This is where I started: I asked myself, have I been doing real, regular, consistent exercise that makes me sweat? Nope, none of that. Absolutely positively none in over eight years save the couple of seasons where I bicycled round-trip 15 miles to work before I saw my life flash before my eyes one too many times.  Another thing: I hate sweating. I’ve always hated sweating. I tried swimming laps, which in theory is awesome right? You’re in a pool, in the zone, swimming back and forth, feeling the water over your buoyant body, if you are sweating you don’t know it because the water whisks it away. The reality, for me, was: in a pool, with about 6 other people in your lane, the other people kick and shove you out of the way, and it felt like a race to see who could swim the fastest. That was NOT how I wanted my exercise to be, I ride the subway every day and live in NYC, and I get enough of that getting around town. What did I do then? I stopped going, and did nothing for a couple of months aside from walking and the random at-home high intensity interval training workout. Then I did Tai Chi for a while, which I loved, but it didn’t bring the sweat on, and it was expensive for the classes to bring me up to speed (which was unsustainable). Then, I got hurt walking across the street, was off my leg for almost 2 months with minimal to no activity, then finally got the okay from my orthopedist to start working out again. (NB: Please check with your doctor to ensure that working out and exercising is suitable for you.)

It is clear that I needed to find something that was solitary like the bicycling and swimming that I enjoy so much, and in an environment that was safe and free from aggression.

First step accomplished: where I am at right now.

Second step: What is your plan, your big-win goal?  What are all of the little wins and goals to keep you moving towards the big goal?  What is the first goal you can do to help get you to your end-goal?

The big-win goal: lose 15lbs by February 15, 2016 – allowing me 5 months to re-build my strength after the injury, and work towards losing the weight while allowing myself the holidays to get off the rails a bit. That works out to be about 25 weeks total.  It means that calorie counting won’t be as strict since this is a longer time frame, and it means that my pre-existing health conditions have plenty of time to adjust to my new state of being.

The first goal: join a gym near home, go to work out 3-4 days per week for 30 minutes, walk 10,000 steps per day on work-out days and 12,500 (minimum) on non-work-out days, track everything I eat and don’t worry about the calories. That’s all I did for 4 weeks.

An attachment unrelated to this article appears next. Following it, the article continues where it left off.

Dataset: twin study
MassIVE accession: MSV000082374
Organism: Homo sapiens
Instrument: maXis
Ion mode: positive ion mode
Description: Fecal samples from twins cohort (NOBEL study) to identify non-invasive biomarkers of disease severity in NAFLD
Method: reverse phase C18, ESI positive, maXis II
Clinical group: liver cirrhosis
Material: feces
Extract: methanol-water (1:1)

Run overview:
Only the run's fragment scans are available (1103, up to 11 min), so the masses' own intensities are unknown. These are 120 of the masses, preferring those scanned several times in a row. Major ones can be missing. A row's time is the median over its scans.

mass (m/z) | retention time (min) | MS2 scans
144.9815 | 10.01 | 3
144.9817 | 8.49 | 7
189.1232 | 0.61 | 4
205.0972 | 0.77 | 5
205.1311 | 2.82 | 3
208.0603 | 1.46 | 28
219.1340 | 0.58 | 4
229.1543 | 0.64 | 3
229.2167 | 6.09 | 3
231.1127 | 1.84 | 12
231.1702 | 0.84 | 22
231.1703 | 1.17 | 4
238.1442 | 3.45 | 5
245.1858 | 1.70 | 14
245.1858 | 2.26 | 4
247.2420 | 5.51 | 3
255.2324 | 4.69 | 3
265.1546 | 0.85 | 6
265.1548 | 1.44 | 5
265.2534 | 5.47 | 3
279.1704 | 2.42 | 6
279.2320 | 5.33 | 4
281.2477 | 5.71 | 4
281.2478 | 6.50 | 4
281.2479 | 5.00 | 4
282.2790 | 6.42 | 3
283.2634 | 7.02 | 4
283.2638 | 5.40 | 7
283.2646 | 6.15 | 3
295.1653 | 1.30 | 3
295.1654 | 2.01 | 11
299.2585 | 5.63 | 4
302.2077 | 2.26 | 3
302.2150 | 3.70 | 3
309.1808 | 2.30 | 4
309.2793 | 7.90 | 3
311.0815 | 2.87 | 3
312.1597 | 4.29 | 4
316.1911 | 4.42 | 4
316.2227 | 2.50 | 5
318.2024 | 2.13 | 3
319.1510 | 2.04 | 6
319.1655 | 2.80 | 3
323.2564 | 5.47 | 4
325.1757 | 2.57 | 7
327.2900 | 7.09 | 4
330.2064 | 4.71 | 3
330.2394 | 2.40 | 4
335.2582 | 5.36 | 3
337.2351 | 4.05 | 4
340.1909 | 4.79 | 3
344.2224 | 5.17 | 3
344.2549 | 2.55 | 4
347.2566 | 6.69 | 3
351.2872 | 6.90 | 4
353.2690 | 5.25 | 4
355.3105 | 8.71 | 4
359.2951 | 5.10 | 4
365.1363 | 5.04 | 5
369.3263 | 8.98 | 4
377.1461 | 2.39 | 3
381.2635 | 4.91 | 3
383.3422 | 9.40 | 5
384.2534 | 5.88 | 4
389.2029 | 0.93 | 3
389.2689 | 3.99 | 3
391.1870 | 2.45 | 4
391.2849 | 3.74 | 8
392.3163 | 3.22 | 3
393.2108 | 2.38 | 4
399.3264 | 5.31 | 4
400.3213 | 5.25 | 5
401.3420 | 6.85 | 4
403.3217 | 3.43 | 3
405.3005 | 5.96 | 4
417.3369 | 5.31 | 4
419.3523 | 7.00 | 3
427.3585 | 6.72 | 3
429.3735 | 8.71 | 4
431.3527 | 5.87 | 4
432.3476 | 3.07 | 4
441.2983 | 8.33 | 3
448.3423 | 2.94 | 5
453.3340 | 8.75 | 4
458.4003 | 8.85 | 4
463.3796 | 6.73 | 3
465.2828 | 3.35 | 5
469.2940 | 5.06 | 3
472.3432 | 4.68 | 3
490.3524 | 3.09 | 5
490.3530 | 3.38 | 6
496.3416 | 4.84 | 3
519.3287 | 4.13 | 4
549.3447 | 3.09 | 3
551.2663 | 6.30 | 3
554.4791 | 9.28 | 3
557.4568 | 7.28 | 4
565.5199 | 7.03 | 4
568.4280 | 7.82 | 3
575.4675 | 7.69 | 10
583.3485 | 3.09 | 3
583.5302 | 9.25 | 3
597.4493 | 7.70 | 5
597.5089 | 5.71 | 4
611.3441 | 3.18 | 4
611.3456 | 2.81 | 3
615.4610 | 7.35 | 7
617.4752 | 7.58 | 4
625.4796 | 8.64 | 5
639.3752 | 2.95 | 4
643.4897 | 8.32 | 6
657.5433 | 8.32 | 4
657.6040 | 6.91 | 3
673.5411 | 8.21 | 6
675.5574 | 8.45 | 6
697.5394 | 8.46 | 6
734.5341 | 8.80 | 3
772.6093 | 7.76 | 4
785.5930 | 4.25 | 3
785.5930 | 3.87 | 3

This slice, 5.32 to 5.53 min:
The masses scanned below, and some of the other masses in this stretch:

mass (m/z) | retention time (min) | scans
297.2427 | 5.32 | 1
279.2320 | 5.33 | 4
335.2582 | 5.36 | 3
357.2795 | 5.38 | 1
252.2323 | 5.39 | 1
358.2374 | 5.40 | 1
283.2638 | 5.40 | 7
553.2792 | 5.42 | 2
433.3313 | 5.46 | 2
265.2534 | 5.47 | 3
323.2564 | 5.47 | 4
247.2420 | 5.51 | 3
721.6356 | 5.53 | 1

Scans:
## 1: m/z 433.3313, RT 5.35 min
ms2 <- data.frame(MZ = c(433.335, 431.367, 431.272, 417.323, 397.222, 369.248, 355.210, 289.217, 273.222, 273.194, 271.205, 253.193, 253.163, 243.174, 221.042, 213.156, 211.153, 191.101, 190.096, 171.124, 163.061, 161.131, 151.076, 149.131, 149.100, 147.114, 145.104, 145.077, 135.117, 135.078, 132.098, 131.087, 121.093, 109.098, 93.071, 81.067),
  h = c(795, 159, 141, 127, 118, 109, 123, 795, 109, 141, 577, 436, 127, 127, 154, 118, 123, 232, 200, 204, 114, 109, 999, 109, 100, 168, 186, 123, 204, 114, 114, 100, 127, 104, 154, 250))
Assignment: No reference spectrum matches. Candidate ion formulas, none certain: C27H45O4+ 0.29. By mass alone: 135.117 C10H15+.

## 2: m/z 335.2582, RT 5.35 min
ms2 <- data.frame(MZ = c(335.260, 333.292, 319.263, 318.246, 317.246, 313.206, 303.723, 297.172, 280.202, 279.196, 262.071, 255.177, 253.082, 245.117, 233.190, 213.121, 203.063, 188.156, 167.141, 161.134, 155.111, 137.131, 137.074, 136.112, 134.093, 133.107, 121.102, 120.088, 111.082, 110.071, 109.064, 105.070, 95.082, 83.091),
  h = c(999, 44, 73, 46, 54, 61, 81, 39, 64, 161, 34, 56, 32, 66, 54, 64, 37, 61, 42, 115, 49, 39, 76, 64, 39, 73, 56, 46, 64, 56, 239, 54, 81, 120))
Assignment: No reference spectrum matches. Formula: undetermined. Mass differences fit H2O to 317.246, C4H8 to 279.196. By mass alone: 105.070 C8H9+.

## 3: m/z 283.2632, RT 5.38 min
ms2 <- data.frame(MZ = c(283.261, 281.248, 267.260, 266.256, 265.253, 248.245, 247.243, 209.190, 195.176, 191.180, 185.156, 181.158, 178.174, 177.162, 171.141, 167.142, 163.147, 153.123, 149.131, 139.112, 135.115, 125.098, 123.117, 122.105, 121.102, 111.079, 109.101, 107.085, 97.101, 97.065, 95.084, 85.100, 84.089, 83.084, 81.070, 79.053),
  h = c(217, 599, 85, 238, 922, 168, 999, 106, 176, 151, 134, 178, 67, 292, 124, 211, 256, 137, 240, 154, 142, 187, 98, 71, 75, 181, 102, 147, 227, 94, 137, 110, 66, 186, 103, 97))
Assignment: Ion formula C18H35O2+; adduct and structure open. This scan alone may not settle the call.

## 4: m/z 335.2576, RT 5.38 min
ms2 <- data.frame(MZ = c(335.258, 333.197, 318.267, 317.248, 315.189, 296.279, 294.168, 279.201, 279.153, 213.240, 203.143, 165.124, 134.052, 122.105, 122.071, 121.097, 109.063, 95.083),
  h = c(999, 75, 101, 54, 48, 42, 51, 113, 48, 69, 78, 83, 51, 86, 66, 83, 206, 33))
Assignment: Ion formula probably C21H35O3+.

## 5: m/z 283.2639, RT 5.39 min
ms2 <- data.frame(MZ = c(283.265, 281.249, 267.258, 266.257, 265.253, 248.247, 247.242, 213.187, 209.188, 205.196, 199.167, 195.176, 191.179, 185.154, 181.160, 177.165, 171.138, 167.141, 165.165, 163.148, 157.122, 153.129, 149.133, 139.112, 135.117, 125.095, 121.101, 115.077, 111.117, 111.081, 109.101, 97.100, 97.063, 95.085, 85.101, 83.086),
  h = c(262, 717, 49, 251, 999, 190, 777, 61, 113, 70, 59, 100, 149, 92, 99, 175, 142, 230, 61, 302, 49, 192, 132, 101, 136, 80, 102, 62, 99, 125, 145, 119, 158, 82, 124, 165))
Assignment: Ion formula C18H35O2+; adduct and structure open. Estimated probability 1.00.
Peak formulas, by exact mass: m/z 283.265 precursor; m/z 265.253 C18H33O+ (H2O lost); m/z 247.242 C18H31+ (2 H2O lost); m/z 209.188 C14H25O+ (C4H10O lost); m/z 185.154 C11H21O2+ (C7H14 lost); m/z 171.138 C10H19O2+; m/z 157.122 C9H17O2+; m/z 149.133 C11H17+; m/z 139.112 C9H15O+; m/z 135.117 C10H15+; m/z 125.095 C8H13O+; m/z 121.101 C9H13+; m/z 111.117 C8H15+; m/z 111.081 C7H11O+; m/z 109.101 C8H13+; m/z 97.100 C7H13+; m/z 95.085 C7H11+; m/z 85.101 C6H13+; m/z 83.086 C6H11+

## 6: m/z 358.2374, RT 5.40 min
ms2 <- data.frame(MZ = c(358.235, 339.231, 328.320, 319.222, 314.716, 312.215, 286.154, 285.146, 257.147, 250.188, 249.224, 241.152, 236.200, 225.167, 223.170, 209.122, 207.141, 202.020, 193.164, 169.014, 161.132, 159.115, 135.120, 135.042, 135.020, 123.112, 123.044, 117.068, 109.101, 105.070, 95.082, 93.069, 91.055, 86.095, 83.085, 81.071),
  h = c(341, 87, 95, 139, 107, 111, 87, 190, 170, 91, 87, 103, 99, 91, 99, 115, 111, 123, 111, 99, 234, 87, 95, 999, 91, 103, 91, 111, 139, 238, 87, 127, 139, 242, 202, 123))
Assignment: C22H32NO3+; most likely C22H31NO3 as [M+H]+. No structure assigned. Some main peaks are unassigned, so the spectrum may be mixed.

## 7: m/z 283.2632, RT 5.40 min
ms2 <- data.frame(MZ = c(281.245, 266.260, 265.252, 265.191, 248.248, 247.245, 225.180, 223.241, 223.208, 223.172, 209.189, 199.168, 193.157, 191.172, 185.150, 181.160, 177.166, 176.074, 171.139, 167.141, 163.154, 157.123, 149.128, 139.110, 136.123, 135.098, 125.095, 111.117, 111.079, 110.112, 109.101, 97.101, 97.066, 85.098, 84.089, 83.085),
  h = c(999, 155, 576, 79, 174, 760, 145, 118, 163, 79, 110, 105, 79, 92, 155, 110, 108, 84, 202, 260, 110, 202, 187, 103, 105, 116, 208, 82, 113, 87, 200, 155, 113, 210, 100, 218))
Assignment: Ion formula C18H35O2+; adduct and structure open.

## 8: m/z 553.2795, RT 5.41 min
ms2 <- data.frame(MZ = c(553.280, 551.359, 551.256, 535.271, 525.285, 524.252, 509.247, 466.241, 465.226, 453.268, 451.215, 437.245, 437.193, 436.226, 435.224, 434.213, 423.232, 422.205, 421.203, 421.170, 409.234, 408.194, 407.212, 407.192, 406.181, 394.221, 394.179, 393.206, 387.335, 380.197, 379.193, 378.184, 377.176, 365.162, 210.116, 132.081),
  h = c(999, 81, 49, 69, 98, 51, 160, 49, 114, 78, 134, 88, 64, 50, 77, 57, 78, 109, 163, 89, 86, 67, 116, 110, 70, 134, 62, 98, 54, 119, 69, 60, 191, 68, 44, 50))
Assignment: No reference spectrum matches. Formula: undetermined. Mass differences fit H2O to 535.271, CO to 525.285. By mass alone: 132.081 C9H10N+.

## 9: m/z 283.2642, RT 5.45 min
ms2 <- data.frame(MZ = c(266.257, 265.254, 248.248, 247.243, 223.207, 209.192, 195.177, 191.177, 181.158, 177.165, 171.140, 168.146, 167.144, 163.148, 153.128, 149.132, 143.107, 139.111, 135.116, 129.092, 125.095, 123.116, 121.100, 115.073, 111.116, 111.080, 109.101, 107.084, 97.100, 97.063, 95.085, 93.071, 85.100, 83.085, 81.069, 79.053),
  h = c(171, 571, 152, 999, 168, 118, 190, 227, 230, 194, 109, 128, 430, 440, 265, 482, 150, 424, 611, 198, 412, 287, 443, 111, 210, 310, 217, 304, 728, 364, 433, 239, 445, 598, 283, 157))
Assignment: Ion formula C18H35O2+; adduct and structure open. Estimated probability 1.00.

Now I’m on my second goal: adding strength training to the mix, and eating all three meals prepared and portioned at home. I’ve built upon my previous goal because the first goal was successful and I got comfortable with it.

After this goal, my third goal will be: continue eating all three meals prepared at home every day of the week but one day for my “relaxed but not out of control” day. I will also begin using the weightlifting equipment 3 days per week, and rowing another 3 days per week.

Since this post is centered on movement and exercise goals, let me share with you what I am doing at the moment in a bit more detail:

I go the gym for 30 mins at least three times a week, and to date I use one machine: the rowing machine (also known as the ergometer, or the erg). I LOVE IT. I get on, get strapped in, cover the clock on the machine so that I can only see how fast I’m rowing, and then I get to rowing. Back and forth, and back and forth, catch, drive, finish, recover, catch, drive, finish, recover, and so on. With a good mix of music, and a towel to wipe sweat from the brow, this is a great workout. The thirty minutes goes by in a flash, and I feel great when I’m done. Sometimes I feel so good that I row for another 15 minutes (see the workout plan).

After the first 4 weeks, I hired a personal trainer to help me with the strength portion of my exercise routine. I’ve come to realize that doing a lot of cardio (running, elliptical, even the rowing machine) can leave me feeling exhausted. True to the research (http://jap.physiology.org/content/113/12/1831, https://www.unm.edu/~lkravitz/Article%20folder/HIITvsCardio.html ), when I row too many days in a row, I am depleted and lacking in muscle strength.  I am now working high intensity training (or HIIT) into my rowing workouts and it has made a big difference.  The strength training involves planks, lunges, lifts, and so on – all with my own body weight as resistance.  I can do it at home, or at the gym.